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LIFE

Hong Kong hypnotherapist unlocks power of the subconscious to help change lives

Practitioner aims to clear up any negativity by rewiring the neural pathways

PUBLISHED : Sunday, 15 November, 2015, 6:00pm
UPDATED : Monday, 16 November, 2015, 1:18pm

As the client focuses on the longest finger of her left hand, held away from her face, hypnotherapist Sonia Samtani softly repeats the words: "You can feel your fingers pulling and separating, pulling and separating apart." The mantra continues, until the client's fingers start to spread.

"And now you can feel a magnetic force between your hand and your head, pulling your hand towards your face," Samtani says. "I don't know if it's your hand moving towards your face, or your face moving towards your hand, but it's getting closer and closer, and your fingers are still pulling and separating apart."

With fingers now spread like branches on a tree, the client's hand does indeed start closing in on her face. Before making contact, Samtani returns the client to full consciousness and asks her if she's OK.

This is not entertainment, says Samtani, a self-development professional and owner of the All About You service, based in Tsim Sha Tsui.

Watch: How hypnotherapy can help to change your life

It's a simple demonstration to show the power of the subconscious mind and how it can be mastered. This can be especially valuable if we want to make changes in our lives, Samtani says. She has no idea how stage hypnotists make audience members walk and squawk like chickens.

"That's Eastern hypnosis, and people do it on the streets in Hong Kong. They'll ask you to give them your wallet or watch, and suddenly you'll snap out of it and wonder, 'What did I do?' They use a method to penetrate your mind and put messages there, so you'll believe you want to give to that person or act in a certain way."

Samtani stresses that she's a hypnotherapist, not a hypnotist. "People often joke and say, 'I don't want to look at your eyes. You might make me do funny things'. Hypnotherapy is nothing like that," she says.

She practises the Western school of hypnotherapy pioneered by Dr John Kappas, under which clients remain aware of what they are going through. "There has to be a willingness and permission. It's basically going into a very calm, relaxed, meditative state in which you get access to your subconscious mind. The therapist is merely a facilitator that guides you on the journey."

Divorce lawyers have referred clients dealing with separation and loss to her, Samtani says. Hong Kong-based champion racing driver Dan Wells has also consulted her, and says their sessions have helped him win a string of races.

Sigmund Freud, the so-called father of psychoanalysis, believed the unconscious mind is more powerful than the conscious mind and is the warehouse of our memories. Kappas theorised that, due to our binary way of thinking, memories are stored in terms of good or bad, likes and dislikes. This helps to form our beliefs, but also our fears and insecurities.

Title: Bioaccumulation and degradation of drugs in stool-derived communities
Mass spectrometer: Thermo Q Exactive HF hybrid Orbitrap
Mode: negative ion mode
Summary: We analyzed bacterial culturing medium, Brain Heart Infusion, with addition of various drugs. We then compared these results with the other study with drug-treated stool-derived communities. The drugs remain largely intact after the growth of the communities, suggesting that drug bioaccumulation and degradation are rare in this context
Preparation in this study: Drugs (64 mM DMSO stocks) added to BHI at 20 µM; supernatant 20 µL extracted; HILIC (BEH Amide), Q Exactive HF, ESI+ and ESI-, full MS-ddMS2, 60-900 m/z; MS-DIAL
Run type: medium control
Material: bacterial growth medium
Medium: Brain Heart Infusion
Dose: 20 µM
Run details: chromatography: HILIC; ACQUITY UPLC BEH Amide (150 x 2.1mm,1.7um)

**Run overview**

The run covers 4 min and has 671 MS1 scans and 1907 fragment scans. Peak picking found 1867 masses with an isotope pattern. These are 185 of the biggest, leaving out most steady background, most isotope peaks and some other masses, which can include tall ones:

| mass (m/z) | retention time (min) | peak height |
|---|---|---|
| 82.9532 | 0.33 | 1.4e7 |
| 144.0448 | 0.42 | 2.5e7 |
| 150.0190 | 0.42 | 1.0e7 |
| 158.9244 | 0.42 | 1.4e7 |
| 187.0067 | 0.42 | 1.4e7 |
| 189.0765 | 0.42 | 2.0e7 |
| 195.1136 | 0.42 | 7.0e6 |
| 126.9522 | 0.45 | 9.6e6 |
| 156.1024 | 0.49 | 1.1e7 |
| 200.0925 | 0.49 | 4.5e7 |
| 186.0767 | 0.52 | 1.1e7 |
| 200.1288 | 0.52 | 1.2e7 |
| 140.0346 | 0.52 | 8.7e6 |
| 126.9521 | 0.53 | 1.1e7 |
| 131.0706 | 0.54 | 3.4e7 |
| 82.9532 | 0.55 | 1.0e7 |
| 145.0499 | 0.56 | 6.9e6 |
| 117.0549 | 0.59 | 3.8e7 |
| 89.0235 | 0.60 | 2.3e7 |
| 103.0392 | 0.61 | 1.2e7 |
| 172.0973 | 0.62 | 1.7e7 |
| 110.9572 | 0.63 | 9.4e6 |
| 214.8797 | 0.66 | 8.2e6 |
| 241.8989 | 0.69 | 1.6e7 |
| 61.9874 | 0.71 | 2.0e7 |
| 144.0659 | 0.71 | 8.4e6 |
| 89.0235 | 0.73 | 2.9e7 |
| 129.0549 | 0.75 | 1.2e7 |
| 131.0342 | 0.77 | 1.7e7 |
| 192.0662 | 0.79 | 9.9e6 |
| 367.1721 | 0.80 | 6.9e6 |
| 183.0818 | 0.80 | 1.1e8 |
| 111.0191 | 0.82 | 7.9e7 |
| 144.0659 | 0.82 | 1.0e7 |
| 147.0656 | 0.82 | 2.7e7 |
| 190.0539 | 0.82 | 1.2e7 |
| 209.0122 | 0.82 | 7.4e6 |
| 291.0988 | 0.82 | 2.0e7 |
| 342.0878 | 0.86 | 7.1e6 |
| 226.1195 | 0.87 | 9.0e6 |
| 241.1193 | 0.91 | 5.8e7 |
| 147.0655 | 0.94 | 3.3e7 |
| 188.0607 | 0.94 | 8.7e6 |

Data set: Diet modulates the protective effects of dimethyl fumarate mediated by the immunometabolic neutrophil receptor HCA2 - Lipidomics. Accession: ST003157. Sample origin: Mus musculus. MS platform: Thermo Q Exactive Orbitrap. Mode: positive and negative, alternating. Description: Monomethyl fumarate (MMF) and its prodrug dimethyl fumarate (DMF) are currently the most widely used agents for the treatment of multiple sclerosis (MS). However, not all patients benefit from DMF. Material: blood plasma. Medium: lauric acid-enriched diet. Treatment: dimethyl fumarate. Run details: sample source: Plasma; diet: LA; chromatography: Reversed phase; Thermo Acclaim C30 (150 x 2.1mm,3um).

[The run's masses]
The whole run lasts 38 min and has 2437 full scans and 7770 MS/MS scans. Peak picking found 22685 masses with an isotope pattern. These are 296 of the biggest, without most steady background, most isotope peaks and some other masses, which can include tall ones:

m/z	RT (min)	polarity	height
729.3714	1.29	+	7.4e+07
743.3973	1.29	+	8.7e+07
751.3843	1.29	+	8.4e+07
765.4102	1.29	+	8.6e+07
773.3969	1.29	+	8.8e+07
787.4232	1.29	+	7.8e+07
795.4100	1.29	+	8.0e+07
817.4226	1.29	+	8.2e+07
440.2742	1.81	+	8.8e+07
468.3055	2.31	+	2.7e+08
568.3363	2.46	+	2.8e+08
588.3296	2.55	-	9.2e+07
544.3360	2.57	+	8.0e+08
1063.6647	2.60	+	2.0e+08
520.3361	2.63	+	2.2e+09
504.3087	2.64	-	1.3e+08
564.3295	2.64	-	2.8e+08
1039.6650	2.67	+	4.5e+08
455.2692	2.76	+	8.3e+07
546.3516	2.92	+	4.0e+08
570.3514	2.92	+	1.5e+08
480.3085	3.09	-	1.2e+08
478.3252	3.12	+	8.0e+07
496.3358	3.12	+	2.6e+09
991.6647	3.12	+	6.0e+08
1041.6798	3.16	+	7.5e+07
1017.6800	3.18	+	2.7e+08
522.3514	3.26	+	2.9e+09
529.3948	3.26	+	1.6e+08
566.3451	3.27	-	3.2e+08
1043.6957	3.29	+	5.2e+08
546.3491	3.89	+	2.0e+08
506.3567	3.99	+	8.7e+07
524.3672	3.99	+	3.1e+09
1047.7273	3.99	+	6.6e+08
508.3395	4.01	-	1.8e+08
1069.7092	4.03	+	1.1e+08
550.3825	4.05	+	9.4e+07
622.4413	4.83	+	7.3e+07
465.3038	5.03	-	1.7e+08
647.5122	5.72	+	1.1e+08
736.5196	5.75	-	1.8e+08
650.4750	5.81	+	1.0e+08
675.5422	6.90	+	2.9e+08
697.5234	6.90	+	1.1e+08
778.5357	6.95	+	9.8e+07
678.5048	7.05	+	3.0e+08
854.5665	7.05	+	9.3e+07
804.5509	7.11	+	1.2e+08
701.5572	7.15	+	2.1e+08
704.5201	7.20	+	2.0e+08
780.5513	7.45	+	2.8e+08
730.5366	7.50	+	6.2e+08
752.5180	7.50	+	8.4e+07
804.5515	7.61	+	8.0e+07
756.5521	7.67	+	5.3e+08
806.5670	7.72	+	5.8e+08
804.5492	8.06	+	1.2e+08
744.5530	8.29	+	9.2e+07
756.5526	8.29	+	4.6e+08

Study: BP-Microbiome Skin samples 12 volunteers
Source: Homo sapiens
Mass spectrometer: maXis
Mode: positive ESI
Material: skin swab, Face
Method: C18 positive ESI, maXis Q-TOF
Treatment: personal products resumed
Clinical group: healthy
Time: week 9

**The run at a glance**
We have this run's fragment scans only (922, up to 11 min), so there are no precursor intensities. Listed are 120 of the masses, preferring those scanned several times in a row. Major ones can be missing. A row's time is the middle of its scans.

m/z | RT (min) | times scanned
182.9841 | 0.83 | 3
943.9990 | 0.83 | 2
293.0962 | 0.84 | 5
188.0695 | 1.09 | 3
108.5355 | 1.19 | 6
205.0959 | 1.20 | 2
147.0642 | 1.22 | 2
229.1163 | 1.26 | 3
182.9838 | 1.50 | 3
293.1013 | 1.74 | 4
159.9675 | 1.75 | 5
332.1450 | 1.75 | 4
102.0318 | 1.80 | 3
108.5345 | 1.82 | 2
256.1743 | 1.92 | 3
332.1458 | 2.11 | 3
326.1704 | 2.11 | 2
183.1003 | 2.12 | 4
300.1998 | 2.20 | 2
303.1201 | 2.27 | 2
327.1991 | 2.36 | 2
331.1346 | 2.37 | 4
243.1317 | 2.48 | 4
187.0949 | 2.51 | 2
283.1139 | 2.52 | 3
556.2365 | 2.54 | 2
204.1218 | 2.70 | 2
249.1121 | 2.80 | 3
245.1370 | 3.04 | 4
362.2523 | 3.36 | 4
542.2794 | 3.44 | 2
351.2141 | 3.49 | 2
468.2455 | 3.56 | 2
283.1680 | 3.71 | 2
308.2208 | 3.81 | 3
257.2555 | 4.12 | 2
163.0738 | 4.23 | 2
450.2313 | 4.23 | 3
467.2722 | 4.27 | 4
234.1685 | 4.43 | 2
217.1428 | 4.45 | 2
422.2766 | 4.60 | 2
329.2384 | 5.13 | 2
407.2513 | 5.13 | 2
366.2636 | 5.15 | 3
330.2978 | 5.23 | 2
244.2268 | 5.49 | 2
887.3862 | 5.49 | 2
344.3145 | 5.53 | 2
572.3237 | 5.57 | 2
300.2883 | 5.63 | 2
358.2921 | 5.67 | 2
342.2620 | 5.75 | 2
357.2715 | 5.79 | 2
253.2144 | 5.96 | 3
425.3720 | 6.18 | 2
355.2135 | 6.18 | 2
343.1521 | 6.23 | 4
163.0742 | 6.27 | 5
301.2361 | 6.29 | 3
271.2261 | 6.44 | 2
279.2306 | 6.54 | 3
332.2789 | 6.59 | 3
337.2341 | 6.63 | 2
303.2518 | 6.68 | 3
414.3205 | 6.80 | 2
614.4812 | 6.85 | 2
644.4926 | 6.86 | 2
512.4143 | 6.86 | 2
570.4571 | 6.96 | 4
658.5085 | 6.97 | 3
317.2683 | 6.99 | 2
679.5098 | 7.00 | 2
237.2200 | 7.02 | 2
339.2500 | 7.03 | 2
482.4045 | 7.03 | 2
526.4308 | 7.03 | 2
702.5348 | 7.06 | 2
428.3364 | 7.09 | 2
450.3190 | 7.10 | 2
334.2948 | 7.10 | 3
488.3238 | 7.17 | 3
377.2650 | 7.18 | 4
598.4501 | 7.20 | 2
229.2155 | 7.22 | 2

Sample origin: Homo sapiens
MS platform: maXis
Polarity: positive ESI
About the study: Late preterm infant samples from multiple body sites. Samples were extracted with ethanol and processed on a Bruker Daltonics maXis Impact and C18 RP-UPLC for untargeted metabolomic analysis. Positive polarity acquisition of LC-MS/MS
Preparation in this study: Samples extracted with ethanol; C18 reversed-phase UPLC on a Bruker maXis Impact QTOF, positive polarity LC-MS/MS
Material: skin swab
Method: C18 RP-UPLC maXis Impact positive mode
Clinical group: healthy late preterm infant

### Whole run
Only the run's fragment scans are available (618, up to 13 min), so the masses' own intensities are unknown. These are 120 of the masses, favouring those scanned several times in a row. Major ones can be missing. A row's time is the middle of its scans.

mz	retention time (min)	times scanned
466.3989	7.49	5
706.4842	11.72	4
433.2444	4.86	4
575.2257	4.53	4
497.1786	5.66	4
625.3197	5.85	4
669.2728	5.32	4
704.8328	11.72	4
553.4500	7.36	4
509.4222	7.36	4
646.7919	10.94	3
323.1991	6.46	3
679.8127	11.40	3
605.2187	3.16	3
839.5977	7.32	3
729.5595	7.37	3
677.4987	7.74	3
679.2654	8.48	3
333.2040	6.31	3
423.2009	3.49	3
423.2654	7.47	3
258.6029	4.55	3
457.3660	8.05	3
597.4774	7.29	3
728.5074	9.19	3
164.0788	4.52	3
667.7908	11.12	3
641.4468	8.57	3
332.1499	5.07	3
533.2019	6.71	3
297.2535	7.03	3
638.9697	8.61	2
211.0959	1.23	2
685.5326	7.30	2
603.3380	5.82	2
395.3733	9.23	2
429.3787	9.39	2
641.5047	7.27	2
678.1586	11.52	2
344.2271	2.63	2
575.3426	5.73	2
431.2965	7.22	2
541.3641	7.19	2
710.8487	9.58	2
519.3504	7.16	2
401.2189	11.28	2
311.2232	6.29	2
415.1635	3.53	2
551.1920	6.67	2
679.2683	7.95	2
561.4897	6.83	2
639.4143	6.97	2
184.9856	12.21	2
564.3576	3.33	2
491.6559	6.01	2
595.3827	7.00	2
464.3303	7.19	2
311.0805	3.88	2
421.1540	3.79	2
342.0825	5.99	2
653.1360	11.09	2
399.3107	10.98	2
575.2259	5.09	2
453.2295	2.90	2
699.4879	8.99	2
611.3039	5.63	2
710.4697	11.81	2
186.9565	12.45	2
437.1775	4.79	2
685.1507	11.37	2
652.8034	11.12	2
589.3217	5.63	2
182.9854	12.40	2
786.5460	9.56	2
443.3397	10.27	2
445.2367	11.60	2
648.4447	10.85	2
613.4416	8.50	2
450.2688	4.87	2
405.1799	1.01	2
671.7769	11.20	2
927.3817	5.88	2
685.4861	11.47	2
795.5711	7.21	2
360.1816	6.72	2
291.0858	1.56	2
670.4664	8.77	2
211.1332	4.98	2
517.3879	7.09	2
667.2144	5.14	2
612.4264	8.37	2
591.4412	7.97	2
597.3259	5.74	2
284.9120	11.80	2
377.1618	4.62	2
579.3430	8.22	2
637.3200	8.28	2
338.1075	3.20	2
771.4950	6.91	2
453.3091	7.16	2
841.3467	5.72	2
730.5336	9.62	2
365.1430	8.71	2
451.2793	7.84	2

Triggers in our daily lives can make us feel or behave a certain way based on these memories. If they are detrimental, Samtani says, hypnotherapy can clear up any negativity by rewiring the neural pathways. It can plant positive suggestions, new self-serving beliefs, deep in the mind, she adds.

Personal beliefs - religion aside - result from an accumulation of three similar incidences that thereafter stay with a person for life, Samtani says.

For example, if you were bullied at school and started to feel that you weren't good enough, reminders from your mum that your brother gets better grades may lead you to conclude that you are inferior. Then if you liked someone and they didn't like you back, it would reinforce that conclusion.

"By this time your mind has accepted that you're not good enough. It has become an internal truth. This is why people experience trauma for years; they're in a frozen state caused by an incident in the past," Samtani says. "We discover what's happened in a person's current life that has caused an issue, find the root of the issue, and go back there - what we call inner-child healing. It's about healing a younger version of you in this life."

Wells, the 2015 Asian Formula Renault champion, met Samtani by chance after winning a session with her through a business networking group. At the time he had begun to think his fledgling career as a racing driver was over, but "since seeing Sonia, I have won every race I have entered - currently at 10 consecutive wins," says the 24-year-old Wells.

"The power of the mind is huge, everyone always says that, but Sonia is able to help guide me to levels I never knew existed. I've seen many areas of my life improve as a result."